This has inspired some companies to use text messaging campaigns to children, but Mancuso thinks it’s more for branding purposes than for more rings of the cash register. “I just don’t see kids getting an IM [instant message] and then immediately running to the bookstore,” he says.
Dawn Van Zant, owner of Point Roberts, Wash.-based Wild Heart Ranch Publishing, says MP3 and audio formats are turning free samples of content into sales. “People hear a sample of a book and want to buy it,” she says. “Or even being listed by Google [Book Search] works well—we have uploaded through Google and get traffic back through that. If a potential buyer can get a couple pages, that could entice them. We even did audio [in Chinese] for a Chinese book … and found it effective.”
Strength In Numbers
LaBrie says Kane/Miller’s monthly e-newsletter has been extremely helpful. Separate editions are distributed for parents, teachers, librarians and other groups, and are not sent directly to children. “We have around 5,000 people receiving [the e-newsletters],” she says.
Wells says sometimes joining forces with other publishers of similarly themed titles can be another strong way to reach retailers and audiences. “This fall, [Abrams has] a book called ‘Hellphone,’ he says, “and Simon and Schuster had ‘Hellbent’ coming out, so we pitched our books together to places …. Simon and Schuster also has a book on Iran and its culture, as do we, so we may join forces there, too.”
LaBrie also sees mobile content and blogs that are more specific to children as growth markets for the future. “We call it ‘thinking outside the book.’ But even though blogs and cell phone marketing are hits with adults, it will take time until that’s a part of a young child’s world. Everyone in the industry will be watching this closely,” says LaBrie.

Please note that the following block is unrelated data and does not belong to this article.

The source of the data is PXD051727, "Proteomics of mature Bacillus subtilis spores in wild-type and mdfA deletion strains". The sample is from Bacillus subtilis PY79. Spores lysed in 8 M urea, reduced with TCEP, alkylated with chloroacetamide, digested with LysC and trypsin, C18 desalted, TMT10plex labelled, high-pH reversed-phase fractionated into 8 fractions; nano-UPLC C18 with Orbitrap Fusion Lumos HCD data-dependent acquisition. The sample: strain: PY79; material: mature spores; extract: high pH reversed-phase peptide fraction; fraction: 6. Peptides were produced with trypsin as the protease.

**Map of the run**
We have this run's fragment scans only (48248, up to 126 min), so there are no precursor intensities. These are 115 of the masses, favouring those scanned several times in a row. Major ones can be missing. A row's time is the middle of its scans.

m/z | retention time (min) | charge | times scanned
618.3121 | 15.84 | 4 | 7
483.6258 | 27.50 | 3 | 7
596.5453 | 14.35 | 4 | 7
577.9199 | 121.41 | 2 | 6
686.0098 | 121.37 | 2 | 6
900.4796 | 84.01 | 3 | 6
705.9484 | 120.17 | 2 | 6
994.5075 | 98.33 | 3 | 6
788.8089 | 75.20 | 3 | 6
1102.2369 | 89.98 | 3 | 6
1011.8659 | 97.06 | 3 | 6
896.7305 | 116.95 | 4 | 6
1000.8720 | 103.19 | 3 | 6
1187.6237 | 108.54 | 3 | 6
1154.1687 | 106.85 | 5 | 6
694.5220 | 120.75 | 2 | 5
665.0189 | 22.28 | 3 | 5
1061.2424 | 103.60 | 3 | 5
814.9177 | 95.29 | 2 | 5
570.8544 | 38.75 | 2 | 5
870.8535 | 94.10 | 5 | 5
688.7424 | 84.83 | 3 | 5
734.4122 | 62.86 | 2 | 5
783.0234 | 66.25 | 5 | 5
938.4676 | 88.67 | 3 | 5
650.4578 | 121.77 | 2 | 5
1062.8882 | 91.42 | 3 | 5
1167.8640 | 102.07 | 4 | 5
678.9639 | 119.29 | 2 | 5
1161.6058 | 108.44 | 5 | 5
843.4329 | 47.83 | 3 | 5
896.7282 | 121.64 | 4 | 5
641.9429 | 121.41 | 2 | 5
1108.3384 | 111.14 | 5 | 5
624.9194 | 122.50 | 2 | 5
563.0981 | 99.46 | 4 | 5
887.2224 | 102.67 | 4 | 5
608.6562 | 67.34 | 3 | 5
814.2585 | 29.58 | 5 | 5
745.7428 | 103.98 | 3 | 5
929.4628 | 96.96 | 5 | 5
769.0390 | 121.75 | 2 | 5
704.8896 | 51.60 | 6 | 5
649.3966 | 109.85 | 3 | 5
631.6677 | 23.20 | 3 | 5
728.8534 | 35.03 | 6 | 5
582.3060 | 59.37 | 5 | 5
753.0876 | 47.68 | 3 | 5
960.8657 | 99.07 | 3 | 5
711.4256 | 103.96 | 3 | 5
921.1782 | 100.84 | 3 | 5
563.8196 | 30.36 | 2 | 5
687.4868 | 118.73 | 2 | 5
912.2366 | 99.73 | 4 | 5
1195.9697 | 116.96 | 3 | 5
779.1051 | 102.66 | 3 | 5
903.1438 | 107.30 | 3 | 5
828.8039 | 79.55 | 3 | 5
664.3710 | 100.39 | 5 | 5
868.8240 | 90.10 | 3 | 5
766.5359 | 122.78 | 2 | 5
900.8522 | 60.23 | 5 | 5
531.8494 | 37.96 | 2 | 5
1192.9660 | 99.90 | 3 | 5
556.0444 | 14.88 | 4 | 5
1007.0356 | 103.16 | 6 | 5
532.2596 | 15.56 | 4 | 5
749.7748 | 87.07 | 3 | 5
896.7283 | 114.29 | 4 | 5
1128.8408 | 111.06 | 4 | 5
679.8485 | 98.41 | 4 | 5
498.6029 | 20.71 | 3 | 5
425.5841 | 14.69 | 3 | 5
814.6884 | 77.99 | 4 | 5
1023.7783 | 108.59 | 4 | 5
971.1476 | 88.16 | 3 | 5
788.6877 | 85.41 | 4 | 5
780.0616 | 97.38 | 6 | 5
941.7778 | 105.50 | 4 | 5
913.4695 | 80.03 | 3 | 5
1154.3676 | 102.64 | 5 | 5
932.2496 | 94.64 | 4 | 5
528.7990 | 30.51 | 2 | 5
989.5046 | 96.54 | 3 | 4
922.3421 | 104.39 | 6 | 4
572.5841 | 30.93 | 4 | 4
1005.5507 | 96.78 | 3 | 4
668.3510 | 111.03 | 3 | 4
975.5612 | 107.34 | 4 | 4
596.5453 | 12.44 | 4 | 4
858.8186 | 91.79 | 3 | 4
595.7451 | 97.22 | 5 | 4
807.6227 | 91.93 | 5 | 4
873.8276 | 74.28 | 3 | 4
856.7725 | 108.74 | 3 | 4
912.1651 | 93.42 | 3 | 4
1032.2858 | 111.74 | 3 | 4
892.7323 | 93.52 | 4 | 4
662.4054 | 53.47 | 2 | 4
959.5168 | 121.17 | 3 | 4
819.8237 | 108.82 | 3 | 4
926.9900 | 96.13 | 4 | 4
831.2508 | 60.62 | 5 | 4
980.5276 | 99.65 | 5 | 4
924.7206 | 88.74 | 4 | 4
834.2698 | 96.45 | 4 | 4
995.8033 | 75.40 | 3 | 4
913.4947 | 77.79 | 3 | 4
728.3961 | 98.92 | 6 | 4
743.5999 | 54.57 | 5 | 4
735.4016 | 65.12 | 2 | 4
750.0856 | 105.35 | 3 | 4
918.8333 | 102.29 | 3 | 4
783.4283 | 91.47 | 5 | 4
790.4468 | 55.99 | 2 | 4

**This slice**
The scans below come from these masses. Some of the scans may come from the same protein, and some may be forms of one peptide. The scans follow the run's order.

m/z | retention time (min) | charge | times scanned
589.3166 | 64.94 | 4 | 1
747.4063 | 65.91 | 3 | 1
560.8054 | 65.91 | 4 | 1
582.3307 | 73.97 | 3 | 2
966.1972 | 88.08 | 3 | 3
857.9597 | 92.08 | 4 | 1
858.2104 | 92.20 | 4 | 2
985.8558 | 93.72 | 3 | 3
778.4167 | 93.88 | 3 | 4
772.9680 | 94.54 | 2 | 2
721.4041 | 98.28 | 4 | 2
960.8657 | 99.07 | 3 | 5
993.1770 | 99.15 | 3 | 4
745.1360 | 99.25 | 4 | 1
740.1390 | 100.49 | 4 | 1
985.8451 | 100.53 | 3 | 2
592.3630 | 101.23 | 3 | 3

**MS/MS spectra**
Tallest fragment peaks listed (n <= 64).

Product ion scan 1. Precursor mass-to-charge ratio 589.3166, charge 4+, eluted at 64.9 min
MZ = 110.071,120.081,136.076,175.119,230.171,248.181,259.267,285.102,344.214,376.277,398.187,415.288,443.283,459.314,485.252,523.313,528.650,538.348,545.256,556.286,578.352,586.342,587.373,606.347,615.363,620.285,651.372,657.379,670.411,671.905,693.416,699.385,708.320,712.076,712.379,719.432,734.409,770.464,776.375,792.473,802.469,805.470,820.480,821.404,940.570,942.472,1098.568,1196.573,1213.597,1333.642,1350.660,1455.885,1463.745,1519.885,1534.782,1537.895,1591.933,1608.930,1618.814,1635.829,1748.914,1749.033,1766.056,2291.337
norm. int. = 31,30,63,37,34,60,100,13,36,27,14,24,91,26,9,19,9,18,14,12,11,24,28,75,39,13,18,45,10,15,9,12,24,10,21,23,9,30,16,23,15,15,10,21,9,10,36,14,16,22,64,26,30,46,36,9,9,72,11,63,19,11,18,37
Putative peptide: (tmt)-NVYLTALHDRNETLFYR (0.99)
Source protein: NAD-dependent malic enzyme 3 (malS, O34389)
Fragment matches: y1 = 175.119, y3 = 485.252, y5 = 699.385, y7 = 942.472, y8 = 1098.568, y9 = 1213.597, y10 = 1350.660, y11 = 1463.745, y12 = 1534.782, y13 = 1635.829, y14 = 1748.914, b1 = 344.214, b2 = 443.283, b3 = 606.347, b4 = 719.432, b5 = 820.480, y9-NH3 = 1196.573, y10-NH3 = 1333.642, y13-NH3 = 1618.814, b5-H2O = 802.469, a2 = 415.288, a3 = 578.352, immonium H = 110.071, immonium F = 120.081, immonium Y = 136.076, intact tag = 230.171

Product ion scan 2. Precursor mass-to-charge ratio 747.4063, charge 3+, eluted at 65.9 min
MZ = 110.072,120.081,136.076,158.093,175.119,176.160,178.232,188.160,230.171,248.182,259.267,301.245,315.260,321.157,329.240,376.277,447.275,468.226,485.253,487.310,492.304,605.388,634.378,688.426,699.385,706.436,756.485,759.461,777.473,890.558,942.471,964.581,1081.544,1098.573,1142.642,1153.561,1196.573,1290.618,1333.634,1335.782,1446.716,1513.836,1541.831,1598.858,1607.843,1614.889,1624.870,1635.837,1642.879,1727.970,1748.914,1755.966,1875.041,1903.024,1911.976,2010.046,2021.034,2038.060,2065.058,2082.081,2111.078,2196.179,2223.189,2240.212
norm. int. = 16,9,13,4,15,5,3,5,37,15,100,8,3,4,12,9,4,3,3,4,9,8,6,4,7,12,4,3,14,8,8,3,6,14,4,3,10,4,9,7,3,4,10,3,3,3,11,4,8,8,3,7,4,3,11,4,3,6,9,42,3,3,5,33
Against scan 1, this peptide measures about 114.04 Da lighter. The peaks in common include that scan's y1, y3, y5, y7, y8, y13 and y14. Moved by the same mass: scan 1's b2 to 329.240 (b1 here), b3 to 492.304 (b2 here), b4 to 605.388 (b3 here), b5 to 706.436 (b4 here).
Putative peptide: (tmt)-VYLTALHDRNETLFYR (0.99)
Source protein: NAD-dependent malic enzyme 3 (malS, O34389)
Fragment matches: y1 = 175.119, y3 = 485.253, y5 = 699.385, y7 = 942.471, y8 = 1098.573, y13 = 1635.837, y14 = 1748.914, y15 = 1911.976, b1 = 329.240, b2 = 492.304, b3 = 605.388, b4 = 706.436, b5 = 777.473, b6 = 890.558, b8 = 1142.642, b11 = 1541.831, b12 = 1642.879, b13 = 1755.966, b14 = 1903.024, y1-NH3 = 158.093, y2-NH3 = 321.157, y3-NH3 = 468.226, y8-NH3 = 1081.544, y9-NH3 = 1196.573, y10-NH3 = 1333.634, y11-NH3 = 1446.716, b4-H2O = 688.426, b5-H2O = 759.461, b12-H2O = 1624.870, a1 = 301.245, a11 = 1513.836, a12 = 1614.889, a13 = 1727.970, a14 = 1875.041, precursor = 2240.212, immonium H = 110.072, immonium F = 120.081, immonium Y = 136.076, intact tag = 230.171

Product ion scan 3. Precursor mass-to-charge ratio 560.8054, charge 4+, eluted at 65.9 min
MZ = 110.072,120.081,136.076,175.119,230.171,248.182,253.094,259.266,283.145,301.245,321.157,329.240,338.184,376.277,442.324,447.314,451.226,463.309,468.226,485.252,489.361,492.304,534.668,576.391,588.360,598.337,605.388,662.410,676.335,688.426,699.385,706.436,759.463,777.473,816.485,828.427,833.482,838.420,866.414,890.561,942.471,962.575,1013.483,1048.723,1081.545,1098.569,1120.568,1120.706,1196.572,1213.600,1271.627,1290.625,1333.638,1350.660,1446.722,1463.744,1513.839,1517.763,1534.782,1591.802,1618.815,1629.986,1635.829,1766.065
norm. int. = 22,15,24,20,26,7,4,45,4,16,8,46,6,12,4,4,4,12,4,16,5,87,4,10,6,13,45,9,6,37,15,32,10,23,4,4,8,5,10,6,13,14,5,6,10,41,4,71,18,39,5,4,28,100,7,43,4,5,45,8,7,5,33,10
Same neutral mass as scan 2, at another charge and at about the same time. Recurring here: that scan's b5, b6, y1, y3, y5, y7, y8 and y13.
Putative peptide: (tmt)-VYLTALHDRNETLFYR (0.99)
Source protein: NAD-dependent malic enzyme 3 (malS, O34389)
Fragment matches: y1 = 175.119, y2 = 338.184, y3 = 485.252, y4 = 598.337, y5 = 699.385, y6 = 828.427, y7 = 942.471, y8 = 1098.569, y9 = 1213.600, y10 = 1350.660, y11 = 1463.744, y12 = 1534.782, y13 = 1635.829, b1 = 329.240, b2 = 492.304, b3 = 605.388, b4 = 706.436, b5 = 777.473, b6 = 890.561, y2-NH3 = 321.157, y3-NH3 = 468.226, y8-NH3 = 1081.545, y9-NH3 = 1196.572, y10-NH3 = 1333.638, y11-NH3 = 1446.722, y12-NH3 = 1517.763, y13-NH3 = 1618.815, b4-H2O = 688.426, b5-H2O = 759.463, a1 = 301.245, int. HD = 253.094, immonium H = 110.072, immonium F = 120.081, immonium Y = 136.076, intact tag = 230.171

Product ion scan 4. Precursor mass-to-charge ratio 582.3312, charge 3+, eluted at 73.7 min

Quality Over Quantity
Publishers exploring new ways to promote their books may be able to focus those efforts on fewer titles. According to Bowker, the U.S. ISBN agency, 2005’s preliminary book production figures compiled show a drop in the number of new juvenile titles produced—the first drop recorded in at least the last 13 years. In 2005, children’s books showed double-digit decreases in new titles and editions.
John Thompson, president of Bellevue, Wash.-based Illumination Arts Publishing, notes that publishing is just a challenging business, and a key to success today is finding the right books and the right authors.
“The average book publisher loses money, so you have to be a little crazy to be in this business. [You] also have to be discerning,” he says. “We [receive] 2,500 submissions … a year, and this year we picked only two titles to print. It can be frustrating for a potential author, because they end up quitting or self-publishing.”
Thompson says it’s critical to look for a great writer who is also a great promoter. “One of our best-written books was done by a lady in her 80s,” he says. “We’d have to think about whether we’d use her again though, because sales of books have a lot to do with authors willing to do signings, go to schools and do speeches at major conferences. Many publishing companies make the mistake of not picking someone who can go out and do the steps necessary to sell the book. They don’t just sell themselves.”
While publishers may be being more selective and printing fewer titles, 2005 also saw an increase in children’s book sales. According to Nielsen BookScan, 162.2 million children’s books were sold during 2005, an almost 20 percent increase over 2004.
Eric Butterman is a New York-based writer and creator of the seminar “Better Business Writing: From E-mails to Everything That Makes You Money.” He can be contacted at EricButterman@Yahoo.com.